The best news for today: The WPA didn't just give people jobs and -- not incidentally -- transform an army of unemployed Americans with nothing to lose into citizens with a place in the mainstream.
It was cheap
That's right. Before the right wing noise machine cranks up another set of lies about how expensive another WPA will be, listen to this: Between 1935 and 1941, the WPA provided almost eight million jobs at a cost of $11.4 billion.
Adjusted for inflation, that's about $144 billion today--$20.57 billion a year for seven years, $14.4 billion for ten. By comparison, the 2010 Defense budget is $663.8 billion.
Okay -- you knew that was coming. But aside from jobs and useful projects, that money has a multiplier effect that means a major stimulus to the economy. It keeps people in their homes, buying stuff and creating other jobs. It will help the economy when it needs help. And a permanent WPA -- or whatever it would be called -- would do that year in, year out.
Is it socialism? Self-interest is more like it. From a purely political perspective, and without raising all those messy questions about ethics and morality, it would defuse the explosive danger of having millions of people running around the country, permanently unemployed and with nothing to lose. That's worth something.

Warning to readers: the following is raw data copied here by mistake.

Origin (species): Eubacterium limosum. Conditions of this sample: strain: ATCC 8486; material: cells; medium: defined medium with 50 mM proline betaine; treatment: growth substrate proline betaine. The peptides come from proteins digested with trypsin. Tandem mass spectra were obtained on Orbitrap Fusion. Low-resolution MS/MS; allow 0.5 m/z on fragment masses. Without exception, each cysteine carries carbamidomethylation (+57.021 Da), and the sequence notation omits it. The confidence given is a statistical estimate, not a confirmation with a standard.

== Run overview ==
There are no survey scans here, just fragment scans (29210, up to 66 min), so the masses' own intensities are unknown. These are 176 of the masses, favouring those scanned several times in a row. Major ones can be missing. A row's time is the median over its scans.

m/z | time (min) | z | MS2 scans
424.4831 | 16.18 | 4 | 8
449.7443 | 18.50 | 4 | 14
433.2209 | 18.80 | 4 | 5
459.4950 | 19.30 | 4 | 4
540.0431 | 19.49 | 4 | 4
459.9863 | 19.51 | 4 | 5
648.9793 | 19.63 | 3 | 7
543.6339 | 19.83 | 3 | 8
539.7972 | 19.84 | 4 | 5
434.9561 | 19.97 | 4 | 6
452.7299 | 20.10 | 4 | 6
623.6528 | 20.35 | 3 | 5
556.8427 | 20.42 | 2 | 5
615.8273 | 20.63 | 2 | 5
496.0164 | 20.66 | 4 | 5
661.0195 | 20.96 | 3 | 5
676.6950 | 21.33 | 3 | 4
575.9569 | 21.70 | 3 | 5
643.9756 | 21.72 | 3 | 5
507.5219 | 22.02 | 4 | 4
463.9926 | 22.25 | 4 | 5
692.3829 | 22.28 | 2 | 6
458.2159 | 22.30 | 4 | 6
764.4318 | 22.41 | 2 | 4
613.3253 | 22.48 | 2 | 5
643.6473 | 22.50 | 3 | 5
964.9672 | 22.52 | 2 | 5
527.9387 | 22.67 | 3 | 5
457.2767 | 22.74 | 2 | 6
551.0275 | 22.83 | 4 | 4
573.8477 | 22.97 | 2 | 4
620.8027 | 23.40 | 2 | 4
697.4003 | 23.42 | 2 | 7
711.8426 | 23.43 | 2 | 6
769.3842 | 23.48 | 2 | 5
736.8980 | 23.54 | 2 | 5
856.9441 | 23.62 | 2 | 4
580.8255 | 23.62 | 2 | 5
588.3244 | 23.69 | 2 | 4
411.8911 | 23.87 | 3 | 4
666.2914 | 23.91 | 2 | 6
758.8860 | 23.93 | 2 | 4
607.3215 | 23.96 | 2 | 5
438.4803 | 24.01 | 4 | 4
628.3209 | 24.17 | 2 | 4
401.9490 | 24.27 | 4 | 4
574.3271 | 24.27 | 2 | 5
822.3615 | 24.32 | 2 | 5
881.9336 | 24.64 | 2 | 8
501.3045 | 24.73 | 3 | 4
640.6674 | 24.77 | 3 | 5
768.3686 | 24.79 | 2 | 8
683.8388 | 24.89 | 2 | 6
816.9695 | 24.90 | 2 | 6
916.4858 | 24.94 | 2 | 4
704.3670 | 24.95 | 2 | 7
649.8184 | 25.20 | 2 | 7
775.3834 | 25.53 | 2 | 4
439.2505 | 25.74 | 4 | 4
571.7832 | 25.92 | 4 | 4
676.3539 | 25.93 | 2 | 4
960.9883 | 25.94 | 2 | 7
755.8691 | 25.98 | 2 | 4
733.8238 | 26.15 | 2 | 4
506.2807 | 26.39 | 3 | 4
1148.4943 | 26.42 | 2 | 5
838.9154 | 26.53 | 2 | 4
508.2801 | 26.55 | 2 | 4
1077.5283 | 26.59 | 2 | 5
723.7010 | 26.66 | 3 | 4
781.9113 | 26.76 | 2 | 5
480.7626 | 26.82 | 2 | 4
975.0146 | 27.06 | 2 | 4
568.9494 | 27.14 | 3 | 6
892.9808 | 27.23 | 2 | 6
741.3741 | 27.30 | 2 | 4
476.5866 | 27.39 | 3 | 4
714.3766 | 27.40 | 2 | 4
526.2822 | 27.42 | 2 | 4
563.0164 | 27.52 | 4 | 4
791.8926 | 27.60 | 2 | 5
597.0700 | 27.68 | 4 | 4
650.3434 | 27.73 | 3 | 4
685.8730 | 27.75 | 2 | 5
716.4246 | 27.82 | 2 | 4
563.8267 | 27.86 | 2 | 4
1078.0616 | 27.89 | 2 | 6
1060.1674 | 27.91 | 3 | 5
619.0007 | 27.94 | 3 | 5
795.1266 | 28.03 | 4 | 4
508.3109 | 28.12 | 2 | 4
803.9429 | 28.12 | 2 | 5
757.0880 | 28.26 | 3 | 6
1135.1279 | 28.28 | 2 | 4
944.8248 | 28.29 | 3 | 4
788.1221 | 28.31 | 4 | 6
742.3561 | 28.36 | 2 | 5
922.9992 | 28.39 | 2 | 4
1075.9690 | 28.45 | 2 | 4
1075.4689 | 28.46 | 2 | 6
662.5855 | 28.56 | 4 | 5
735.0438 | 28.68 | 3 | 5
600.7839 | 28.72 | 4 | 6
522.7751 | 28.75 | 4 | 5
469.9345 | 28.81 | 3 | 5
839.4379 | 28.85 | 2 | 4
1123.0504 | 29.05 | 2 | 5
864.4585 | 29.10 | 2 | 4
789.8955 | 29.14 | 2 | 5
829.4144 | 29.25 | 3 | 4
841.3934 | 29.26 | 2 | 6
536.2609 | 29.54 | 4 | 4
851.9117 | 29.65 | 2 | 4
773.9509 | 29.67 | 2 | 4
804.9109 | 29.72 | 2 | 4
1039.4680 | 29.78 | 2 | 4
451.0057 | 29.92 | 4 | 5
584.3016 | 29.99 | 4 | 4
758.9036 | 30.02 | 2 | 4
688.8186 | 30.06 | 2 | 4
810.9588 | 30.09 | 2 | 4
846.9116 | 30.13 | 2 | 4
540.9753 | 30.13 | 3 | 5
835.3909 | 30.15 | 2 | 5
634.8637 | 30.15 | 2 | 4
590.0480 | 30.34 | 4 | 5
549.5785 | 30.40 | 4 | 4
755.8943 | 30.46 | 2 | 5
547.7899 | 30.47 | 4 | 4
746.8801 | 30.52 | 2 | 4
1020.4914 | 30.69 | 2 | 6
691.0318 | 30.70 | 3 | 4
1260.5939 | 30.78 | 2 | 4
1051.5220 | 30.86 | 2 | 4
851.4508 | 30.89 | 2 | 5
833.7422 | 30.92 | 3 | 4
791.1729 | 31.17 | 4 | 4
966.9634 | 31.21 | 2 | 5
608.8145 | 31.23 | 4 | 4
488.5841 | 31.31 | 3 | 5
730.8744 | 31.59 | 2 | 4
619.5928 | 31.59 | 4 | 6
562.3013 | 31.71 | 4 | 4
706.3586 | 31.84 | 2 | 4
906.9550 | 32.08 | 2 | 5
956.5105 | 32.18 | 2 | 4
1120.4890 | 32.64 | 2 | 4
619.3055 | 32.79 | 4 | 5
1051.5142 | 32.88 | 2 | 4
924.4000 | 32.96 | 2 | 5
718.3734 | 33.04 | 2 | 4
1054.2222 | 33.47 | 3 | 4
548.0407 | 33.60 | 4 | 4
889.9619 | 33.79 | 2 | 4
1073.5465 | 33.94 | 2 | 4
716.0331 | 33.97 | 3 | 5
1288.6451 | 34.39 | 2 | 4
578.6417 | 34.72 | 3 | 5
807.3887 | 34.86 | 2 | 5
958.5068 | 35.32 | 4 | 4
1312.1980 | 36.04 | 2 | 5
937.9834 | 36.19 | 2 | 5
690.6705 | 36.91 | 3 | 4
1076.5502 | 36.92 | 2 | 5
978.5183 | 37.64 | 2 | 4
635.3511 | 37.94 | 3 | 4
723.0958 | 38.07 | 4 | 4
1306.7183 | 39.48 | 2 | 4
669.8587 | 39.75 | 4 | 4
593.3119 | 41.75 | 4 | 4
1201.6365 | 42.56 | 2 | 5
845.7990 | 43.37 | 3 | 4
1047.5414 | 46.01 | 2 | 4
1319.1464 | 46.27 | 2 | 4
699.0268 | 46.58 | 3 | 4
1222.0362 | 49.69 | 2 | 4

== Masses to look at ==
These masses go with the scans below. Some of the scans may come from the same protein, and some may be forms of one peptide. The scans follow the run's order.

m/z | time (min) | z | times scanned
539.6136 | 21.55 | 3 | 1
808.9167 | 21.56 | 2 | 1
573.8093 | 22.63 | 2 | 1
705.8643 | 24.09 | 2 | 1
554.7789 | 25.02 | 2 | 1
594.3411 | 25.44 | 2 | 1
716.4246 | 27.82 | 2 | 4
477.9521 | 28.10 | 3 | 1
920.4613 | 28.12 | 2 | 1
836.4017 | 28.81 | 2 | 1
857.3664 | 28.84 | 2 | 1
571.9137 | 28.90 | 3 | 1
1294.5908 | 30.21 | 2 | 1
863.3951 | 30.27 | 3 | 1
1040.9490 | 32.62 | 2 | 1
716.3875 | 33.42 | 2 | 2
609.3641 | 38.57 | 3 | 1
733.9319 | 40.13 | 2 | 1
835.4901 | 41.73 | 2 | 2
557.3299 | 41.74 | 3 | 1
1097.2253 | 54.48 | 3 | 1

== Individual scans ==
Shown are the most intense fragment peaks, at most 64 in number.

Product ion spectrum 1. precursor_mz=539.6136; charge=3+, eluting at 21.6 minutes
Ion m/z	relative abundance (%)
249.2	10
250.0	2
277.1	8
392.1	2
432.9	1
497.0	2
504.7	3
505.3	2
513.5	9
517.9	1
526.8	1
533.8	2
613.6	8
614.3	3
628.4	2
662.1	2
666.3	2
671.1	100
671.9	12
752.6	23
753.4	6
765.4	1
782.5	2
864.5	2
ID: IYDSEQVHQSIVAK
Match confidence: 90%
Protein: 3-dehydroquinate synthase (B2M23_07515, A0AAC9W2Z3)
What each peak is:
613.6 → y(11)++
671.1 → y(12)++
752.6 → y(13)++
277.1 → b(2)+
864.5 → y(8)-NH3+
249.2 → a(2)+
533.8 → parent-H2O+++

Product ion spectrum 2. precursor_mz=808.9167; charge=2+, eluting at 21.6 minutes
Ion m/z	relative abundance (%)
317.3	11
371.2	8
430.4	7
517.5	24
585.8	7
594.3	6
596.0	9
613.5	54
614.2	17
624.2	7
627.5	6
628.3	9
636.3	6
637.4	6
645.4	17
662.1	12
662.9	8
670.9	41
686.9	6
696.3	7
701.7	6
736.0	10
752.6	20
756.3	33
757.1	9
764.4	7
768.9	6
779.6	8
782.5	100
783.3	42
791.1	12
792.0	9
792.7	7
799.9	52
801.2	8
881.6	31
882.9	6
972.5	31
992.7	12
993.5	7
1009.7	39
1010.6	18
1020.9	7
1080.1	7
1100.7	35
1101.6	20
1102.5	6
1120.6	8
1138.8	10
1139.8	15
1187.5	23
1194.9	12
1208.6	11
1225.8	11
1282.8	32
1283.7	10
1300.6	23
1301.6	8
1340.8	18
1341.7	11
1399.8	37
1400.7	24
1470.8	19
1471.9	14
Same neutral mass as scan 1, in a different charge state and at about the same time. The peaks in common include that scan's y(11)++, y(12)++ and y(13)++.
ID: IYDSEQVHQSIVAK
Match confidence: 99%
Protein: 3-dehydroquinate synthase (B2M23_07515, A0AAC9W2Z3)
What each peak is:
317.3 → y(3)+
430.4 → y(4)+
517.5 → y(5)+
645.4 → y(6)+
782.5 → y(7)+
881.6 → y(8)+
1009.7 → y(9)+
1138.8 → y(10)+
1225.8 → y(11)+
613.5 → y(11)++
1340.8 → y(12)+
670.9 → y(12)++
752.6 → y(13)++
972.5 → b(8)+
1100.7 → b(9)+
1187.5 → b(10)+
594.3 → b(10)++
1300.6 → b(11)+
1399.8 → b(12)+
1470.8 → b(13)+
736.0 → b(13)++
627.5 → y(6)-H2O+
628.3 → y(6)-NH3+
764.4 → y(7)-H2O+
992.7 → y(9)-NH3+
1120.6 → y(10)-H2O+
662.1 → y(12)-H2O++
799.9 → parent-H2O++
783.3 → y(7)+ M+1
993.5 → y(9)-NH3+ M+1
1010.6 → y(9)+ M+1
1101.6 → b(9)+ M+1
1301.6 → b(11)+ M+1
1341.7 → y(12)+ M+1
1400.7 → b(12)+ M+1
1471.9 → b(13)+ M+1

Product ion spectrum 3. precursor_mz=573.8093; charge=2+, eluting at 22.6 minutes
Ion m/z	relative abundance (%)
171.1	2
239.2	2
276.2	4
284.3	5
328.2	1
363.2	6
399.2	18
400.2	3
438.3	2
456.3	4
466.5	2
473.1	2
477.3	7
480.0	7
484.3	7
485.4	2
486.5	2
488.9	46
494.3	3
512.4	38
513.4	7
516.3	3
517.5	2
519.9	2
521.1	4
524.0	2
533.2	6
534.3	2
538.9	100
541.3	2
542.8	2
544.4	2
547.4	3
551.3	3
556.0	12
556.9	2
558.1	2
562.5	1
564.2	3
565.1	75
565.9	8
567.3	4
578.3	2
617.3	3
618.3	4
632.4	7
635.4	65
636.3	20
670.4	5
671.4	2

America is passing through a serious crisis, a crisis as much of faith in the American idea, as it is a simple economic one. That idea survived the Depression, when -- until FDR was elected -- unemployment was 25 percent and people were on their own. The idea of America can survive this one, too.
But to do that, we have to reject the idea that we don't owe each other anything; that's a crude and immature way of looking at the world. We're individuals, responsible for our own lives, sure; but we're also members of a community. So when we walk away from each other, we walk away from ourselves.
If anything pulled us out of the Depression, it was that idea that we're all in this together. That may have been an illusion. Maybe filmmaker John Cassavetes was right when he said, "Maybe there never was an America in the thirties; maybe it was all Frank Capra."
But I'll take it; there are worse things in life than Frank Capra's America.